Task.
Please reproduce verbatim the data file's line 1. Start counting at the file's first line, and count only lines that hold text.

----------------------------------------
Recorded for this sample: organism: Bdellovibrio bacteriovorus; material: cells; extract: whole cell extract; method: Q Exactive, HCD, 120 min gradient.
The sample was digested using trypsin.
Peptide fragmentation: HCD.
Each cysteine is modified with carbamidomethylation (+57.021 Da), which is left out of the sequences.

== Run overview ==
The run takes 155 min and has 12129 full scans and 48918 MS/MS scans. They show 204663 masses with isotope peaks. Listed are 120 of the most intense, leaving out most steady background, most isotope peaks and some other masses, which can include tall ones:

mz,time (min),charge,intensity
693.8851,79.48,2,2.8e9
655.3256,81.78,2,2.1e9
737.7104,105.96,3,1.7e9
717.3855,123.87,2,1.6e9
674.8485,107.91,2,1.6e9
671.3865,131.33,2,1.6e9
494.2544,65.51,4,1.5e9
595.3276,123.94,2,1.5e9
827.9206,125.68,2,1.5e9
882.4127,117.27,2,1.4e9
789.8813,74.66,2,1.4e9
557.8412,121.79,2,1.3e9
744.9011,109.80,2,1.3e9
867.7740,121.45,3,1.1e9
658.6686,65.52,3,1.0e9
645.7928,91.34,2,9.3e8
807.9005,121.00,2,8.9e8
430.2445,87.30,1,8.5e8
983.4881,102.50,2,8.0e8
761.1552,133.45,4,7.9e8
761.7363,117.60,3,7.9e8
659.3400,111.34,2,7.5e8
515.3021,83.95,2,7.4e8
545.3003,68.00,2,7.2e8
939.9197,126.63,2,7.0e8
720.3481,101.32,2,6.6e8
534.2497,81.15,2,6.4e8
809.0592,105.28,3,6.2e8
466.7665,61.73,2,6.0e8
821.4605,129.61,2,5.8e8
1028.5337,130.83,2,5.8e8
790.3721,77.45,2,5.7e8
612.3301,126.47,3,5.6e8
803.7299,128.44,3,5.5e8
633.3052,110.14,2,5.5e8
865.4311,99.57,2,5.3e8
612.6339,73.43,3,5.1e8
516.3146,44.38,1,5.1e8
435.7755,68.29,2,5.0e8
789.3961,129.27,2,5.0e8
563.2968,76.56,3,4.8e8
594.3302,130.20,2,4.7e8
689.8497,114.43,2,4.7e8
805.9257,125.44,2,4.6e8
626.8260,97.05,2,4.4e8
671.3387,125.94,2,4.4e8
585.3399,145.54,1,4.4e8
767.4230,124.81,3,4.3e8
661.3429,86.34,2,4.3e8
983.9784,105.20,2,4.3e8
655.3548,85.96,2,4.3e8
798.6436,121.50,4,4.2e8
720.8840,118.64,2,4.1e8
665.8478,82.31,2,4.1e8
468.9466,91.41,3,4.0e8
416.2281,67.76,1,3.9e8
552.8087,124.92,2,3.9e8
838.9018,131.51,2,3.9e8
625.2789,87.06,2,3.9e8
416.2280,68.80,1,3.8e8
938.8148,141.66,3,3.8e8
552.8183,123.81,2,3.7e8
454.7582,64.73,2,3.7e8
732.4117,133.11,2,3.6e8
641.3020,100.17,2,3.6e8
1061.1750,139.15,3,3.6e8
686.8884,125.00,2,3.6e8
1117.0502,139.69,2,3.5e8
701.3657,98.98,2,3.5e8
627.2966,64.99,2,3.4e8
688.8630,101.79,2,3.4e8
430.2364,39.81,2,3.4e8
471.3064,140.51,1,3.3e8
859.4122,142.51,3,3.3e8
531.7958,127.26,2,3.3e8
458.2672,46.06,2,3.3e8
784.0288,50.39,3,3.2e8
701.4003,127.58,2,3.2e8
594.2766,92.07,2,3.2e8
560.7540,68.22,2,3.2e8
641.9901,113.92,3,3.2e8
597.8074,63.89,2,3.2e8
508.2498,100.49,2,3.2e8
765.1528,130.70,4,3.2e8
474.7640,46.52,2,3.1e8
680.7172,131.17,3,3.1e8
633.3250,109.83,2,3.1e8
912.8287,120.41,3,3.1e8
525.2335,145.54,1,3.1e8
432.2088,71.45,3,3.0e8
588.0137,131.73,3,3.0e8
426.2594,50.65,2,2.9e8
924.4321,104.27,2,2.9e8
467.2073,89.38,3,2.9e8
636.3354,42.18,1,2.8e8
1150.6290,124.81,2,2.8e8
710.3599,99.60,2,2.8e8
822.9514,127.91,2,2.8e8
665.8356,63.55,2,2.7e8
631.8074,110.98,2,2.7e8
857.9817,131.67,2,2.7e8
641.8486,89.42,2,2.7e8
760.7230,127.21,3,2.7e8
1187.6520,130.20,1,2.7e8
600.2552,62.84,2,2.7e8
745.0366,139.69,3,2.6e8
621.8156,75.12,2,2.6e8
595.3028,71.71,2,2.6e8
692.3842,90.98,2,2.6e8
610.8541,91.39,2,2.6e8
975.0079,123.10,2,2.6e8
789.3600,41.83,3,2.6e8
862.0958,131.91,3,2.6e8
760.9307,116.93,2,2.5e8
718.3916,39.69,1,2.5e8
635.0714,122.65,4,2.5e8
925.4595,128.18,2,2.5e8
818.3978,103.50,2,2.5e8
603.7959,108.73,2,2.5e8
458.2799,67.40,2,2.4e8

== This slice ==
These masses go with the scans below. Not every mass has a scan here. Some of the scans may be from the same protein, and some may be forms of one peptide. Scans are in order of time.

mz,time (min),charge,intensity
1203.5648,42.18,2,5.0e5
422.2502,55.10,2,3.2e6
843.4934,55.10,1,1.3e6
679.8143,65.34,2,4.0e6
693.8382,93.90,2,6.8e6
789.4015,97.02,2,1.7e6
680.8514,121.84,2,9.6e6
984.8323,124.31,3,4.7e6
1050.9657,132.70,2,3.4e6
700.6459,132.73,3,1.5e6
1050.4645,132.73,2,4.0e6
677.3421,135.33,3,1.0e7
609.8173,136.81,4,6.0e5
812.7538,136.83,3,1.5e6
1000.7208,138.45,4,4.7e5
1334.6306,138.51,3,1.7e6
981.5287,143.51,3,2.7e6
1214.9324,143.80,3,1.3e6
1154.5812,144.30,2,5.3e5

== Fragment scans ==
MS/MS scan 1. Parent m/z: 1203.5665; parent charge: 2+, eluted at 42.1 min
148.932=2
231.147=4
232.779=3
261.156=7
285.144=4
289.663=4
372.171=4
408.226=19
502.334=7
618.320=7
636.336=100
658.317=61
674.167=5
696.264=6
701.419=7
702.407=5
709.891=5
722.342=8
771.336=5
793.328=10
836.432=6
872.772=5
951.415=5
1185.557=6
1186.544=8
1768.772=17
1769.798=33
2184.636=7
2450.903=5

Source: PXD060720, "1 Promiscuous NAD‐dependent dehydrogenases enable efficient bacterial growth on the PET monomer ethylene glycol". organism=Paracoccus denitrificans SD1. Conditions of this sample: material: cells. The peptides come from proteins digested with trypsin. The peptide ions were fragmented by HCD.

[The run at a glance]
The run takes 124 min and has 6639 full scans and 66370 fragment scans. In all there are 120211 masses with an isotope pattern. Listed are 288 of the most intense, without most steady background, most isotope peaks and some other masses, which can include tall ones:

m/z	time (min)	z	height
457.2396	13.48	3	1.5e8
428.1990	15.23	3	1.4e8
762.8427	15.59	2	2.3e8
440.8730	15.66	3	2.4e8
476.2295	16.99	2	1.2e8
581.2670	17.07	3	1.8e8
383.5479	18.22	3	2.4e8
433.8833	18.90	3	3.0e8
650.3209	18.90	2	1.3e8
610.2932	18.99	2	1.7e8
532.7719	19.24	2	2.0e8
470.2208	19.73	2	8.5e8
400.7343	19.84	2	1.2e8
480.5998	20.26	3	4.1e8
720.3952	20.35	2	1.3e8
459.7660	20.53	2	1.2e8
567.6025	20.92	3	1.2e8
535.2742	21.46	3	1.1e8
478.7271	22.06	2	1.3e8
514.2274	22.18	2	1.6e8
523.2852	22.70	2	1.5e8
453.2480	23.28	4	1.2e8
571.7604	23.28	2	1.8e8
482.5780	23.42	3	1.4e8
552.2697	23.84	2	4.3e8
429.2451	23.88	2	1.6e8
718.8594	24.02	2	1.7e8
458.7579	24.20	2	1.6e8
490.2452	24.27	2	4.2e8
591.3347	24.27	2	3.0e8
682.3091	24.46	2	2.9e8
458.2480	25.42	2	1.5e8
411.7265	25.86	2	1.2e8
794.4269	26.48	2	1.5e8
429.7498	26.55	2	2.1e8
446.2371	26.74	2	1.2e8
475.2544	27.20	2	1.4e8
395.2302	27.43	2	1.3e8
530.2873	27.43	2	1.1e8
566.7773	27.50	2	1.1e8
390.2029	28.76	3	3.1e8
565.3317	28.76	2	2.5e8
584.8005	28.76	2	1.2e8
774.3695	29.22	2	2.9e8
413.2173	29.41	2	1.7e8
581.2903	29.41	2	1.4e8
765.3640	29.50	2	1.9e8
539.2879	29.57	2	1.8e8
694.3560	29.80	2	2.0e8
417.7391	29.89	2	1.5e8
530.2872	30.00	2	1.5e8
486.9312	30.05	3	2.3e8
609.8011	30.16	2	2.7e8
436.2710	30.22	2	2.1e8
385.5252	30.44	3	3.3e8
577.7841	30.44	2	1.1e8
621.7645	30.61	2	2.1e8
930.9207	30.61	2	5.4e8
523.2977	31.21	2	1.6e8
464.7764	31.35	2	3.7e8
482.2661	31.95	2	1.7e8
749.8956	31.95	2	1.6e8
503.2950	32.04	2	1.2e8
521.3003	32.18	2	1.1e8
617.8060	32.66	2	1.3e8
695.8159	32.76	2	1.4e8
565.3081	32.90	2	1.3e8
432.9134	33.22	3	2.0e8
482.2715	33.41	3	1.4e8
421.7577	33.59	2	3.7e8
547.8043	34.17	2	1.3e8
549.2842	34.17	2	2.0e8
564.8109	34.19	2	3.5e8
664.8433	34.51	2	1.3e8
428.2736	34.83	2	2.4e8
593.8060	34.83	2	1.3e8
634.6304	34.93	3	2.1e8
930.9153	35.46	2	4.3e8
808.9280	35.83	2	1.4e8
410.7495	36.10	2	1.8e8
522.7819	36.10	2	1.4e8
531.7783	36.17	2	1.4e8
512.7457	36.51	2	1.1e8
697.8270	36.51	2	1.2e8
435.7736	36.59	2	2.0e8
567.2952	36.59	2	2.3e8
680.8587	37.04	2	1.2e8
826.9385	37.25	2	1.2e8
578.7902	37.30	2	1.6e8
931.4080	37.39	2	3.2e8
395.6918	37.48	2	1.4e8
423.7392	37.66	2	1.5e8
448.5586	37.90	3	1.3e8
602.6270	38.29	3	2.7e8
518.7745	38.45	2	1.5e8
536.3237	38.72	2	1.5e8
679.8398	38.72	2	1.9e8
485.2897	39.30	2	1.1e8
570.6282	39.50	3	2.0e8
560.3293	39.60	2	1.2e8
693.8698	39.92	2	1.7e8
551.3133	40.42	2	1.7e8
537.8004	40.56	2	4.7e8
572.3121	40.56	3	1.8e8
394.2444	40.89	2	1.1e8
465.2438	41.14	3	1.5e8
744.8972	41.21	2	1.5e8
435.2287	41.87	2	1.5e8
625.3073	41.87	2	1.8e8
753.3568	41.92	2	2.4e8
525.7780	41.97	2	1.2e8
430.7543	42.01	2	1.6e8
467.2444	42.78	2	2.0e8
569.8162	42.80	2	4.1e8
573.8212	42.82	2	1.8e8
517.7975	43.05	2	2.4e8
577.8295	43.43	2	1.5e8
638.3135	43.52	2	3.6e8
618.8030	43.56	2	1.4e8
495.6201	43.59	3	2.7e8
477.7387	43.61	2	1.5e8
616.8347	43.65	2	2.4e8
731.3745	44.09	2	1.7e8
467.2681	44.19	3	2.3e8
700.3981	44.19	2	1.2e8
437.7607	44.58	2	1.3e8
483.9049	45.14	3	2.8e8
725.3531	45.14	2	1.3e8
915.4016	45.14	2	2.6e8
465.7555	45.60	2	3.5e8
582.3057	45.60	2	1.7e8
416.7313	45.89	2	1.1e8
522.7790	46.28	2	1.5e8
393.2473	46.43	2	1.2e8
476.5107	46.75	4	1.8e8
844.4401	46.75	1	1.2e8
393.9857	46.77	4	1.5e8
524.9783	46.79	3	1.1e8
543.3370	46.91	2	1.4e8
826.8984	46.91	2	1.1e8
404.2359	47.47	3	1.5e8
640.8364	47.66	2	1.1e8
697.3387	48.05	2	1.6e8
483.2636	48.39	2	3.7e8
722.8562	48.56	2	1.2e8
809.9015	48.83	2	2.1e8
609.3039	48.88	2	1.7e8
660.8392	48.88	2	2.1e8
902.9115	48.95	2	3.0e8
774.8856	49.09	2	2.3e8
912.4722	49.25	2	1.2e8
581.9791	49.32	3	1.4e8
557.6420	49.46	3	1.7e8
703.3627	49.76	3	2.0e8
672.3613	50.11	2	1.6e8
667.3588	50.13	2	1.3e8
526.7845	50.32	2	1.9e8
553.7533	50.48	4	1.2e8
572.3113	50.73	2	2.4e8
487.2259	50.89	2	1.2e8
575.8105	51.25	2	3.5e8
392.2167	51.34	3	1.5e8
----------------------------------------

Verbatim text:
Recorded for this sample: organism: Bdellovibrio bacteriovorus; material: cells; extract: whole cell extract; method: Q Exactive, HCD, 120 min gradient.